(4) It is necessary to establish rules applicable to all taxpayers that are subject to corporate tax in a Member State. Considering that it would result in the need to cover a broader range of national taxes, it is not desirable to extend the scope of this Directive to types of entities which are not subject to corporate tax in a Member State; that is, in particular, transparent entities. Those rules should also apply to permanent establishments of those corporate taxpayers which may be situated in other Member State(s). Corporate taxpayers may be resident for tax purposes in a Member State or be established under the laws of a Member State. Permanent establishments of entities resident for tax purposes in a third country should also be covered by those rules if they are situated in one or more Member State.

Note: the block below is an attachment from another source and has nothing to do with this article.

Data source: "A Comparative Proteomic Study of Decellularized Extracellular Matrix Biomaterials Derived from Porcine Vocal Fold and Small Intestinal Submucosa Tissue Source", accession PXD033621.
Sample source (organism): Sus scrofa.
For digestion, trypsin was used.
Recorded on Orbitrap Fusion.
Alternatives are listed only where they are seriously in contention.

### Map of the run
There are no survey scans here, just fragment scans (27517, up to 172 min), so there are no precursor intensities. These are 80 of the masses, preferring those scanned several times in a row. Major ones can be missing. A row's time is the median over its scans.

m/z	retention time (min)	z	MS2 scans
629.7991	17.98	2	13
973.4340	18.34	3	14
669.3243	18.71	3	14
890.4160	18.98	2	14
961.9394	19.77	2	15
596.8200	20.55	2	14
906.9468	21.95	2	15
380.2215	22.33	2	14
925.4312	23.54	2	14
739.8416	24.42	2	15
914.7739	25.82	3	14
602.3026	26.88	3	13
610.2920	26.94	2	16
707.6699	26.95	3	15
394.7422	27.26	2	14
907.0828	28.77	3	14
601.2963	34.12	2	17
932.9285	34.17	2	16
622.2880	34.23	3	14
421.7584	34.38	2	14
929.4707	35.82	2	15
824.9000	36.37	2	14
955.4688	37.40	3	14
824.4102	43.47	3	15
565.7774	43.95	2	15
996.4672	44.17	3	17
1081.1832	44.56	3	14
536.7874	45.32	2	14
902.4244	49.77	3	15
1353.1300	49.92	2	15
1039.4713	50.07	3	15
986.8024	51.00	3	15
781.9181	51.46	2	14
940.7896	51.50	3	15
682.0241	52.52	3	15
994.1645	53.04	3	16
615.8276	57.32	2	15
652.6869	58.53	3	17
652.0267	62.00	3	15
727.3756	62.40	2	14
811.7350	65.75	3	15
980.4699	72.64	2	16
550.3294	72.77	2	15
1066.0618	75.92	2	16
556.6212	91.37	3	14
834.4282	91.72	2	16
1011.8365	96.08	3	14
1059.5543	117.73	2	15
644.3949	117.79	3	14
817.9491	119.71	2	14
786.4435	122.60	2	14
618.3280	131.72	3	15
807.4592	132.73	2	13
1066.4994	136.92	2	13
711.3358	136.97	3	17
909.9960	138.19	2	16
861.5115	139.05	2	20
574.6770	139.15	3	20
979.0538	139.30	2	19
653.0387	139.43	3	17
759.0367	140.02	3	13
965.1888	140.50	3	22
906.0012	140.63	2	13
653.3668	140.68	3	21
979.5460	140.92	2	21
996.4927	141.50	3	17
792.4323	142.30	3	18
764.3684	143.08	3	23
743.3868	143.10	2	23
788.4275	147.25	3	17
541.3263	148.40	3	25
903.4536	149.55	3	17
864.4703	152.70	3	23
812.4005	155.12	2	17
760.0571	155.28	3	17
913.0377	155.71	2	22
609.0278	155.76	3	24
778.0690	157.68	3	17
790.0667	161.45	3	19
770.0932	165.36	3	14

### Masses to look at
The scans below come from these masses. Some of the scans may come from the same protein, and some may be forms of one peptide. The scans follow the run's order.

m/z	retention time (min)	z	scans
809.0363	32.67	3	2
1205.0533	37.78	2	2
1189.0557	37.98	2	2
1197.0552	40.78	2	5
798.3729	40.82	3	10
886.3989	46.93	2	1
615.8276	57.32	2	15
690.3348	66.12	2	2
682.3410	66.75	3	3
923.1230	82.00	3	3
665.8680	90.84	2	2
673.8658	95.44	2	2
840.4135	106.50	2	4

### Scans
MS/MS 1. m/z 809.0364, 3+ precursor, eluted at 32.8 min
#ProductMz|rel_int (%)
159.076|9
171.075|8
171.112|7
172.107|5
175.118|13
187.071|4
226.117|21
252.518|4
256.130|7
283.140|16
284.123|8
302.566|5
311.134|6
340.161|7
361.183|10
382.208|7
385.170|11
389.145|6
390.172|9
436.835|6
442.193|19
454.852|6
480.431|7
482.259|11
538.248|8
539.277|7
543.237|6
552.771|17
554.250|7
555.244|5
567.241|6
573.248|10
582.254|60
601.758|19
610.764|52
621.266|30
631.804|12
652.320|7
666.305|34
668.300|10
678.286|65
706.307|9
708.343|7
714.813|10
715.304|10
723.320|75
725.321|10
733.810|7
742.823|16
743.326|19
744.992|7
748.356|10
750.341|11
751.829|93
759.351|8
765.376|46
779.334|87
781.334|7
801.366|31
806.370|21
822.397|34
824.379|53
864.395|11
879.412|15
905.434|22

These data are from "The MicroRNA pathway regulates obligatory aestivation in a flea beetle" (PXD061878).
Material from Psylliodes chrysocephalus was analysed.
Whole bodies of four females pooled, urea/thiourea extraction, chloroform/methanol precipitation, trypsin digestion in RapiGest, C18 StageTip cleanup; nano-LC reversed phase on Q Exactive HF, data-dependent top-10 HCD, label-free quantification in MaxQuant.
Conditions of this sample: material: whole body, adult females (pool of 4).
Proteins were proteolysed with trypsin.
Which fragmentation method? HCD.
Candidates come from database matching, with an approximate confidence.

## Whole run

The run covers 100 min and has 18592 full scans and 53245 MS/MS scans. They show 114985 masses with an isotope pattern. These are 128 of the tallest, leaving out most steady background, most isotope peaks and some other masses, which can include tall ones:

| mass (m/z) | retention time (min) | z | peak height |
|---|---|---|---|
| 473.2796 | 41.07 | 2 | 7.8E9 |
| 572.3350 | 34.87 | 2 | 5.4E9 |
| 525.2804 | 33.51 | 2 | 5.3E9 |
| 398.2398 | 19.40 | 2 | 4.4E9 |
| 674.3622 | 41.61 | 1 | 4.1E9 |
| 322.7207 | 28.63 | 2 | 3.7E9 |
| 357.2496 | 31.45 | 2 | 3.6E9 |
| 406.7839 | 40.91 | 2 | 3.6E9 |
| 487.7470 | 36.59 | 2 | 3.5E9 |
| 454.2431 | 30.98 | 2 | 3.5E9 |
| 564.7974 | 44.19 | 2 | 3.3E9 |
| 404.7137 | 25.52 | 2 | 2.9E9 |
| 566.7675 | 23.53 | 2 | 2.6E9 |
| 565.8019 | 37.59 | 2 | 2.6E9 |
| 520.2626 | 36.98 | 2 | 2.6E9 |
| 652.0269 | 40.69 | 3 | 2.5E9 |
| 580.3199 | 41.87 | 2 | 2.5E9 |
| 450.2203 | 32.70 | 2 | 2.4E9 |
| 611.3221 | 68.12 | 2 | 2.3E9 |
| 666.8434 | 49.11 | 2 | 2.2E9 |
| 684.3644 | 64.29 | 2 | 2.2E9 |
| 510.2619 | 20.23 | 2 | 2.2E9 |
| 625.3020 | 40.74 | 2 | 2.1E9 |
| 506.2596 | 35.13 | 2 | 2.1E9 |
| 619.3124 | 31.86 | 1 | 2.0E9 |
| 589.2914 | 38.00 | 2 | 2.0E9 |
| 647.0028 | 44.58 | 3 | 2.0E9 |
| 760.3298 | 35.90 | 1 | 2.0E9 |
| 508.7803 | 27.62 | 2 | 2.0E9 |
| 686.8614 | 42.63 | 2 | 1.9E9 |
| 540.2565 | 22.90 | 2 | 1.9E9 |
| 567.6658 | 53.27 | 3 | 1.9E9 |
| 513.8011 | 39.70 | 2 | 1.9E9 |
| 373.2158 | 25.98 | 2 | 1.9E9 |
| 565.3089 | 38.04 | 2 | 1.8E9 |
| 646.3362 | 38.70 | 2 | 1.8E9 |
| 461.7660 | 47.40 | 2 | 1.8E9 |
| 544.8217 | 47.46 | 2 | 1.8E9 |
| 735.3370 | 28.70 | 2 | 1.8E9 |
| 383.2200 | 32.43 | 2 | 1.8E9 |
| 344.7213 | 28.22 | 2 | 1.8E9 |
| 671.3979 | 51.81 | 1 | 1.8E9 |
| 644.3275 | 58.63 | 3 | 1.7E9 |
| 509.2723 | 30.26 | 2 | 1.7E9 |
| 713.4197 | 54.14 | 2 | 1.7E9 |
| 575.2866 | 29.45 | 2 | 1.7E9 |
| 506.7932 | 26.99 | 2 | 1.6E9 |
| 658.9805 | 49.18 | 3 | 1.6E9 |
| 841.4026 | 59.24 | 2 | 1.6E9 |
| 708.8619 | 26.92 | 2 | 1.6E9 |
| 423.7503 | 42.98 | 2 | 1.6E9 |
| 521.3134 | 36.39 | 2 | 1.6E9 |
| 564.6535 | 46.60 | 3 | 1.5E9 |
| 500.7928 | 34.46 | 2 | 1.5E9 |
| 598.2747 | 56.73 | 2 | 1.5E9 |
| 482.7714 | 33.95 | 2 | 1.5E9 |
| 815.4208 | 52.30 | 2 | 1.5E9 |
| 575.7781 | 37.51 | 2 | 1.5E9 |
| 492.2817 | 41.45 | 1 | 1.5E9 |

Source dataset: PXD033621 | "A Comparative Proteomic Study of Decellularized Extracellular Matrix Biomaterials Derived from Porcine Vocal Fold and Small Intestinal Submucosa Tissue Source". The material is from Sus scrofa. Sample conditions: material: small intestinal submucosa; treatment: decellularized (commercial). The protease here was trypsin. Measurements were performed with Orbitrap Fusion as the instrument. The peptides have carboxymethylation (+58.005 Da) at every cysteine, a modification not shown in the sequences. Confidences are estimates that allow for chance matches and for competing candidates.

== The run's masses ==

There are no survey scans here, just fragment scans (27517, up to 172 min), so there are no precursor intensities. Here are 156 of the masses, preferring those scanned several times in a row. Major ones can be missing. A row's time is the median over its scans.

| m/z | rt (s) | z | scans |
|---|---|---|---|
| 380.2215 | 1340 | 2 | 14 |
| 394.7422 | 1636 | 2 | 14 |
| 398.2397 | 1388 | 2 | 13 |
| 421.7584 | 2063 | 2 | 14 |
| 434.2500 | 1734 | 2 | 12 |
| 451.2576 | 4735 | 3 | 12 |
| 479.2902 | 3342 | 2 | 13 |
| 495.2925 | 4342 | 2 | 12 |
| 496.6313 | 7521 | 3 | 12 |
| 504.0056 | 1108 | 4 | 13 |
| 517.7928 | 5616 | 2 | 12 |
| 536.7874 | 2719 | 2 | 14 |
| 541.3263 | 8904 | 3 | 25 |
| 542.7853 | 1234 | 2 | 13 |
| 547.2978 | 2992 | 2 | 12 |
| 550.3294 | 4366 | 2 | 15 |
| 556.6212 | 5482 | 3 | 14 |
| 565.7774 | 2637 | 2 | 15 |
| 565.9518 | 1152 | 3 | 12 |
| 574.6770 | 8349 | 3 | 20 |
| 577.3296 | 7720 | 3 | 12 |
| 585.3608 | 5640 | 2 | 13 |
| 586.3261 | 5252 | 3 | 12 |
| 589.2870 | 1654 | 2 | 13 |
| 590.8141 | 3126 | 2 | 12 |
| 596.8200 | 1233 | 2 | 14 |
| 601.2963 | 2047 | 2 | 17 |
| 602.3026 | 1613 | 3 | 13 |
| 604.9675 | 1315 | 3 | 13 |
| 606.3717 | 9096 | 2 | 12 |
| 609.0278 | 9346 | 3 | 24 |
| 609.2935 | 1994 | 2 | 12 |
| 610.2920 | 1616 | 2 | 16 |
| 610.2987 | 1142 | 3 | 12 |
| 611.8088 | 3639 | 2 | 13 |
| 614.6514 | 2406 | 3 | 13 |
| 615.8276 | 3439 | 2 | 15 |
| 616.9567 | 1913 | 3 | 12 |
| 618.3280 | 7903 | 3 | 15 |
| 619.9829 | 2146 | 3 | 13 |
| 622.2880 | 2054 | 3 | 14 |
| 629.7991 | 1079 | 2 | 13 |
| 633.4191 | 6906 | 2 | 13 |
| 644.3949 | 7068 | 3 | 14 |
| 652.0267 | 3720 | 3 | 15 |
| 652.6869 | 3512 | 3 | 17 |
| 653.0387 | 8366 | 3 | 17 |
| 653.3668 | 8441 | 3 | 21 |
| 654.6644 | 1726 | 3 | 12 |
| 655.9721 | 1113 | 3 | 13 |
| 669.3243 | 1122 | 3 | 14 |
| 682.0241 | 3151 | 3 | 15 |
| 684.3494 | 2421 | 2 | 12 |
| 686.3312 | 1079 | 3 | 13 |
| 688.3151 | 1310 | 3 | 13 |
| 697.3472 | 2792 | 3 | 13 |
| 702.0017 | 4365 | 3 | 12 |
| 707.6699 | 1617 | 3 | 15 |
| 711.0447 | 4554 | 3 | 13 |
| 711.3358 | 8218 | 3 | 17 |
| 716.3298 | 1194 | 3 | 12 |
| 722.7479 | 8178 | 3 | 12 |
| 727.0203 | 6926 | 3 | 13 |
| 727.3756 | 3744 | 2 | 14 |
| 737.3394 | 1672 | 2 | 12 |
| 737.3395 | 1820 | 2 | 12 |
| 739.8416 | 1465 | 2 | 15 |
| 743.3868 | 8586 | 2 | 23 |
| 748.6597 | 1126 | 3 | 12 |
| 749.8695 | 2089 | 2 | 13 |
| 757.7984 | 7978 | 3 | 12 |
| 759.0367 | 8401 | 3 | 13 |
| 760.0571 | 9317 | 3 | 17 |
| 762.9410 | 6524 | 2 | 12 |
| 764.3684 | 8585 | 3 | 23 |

(5) It is necessary to lay down rules against the erosion of tax bases in the internal market and the shifting of profits out of the internal market. Rules in the following areas are necessary in order to contribute to achieving that objective: limitations to the deductibility of interest, exit taxation, a general anti-abuse rule, controlled foreign company rules and rules to tackle hybrid mismatches. Where the application of those rules gives rise to double taxation, taxpayers should receive relief through a deduction for the tax paid in another Member State or third country, as the case may be. Thus, the rules should not only aim to counter tax avoidance practices but also avoid creating other obstacles to the market, such as double taxation.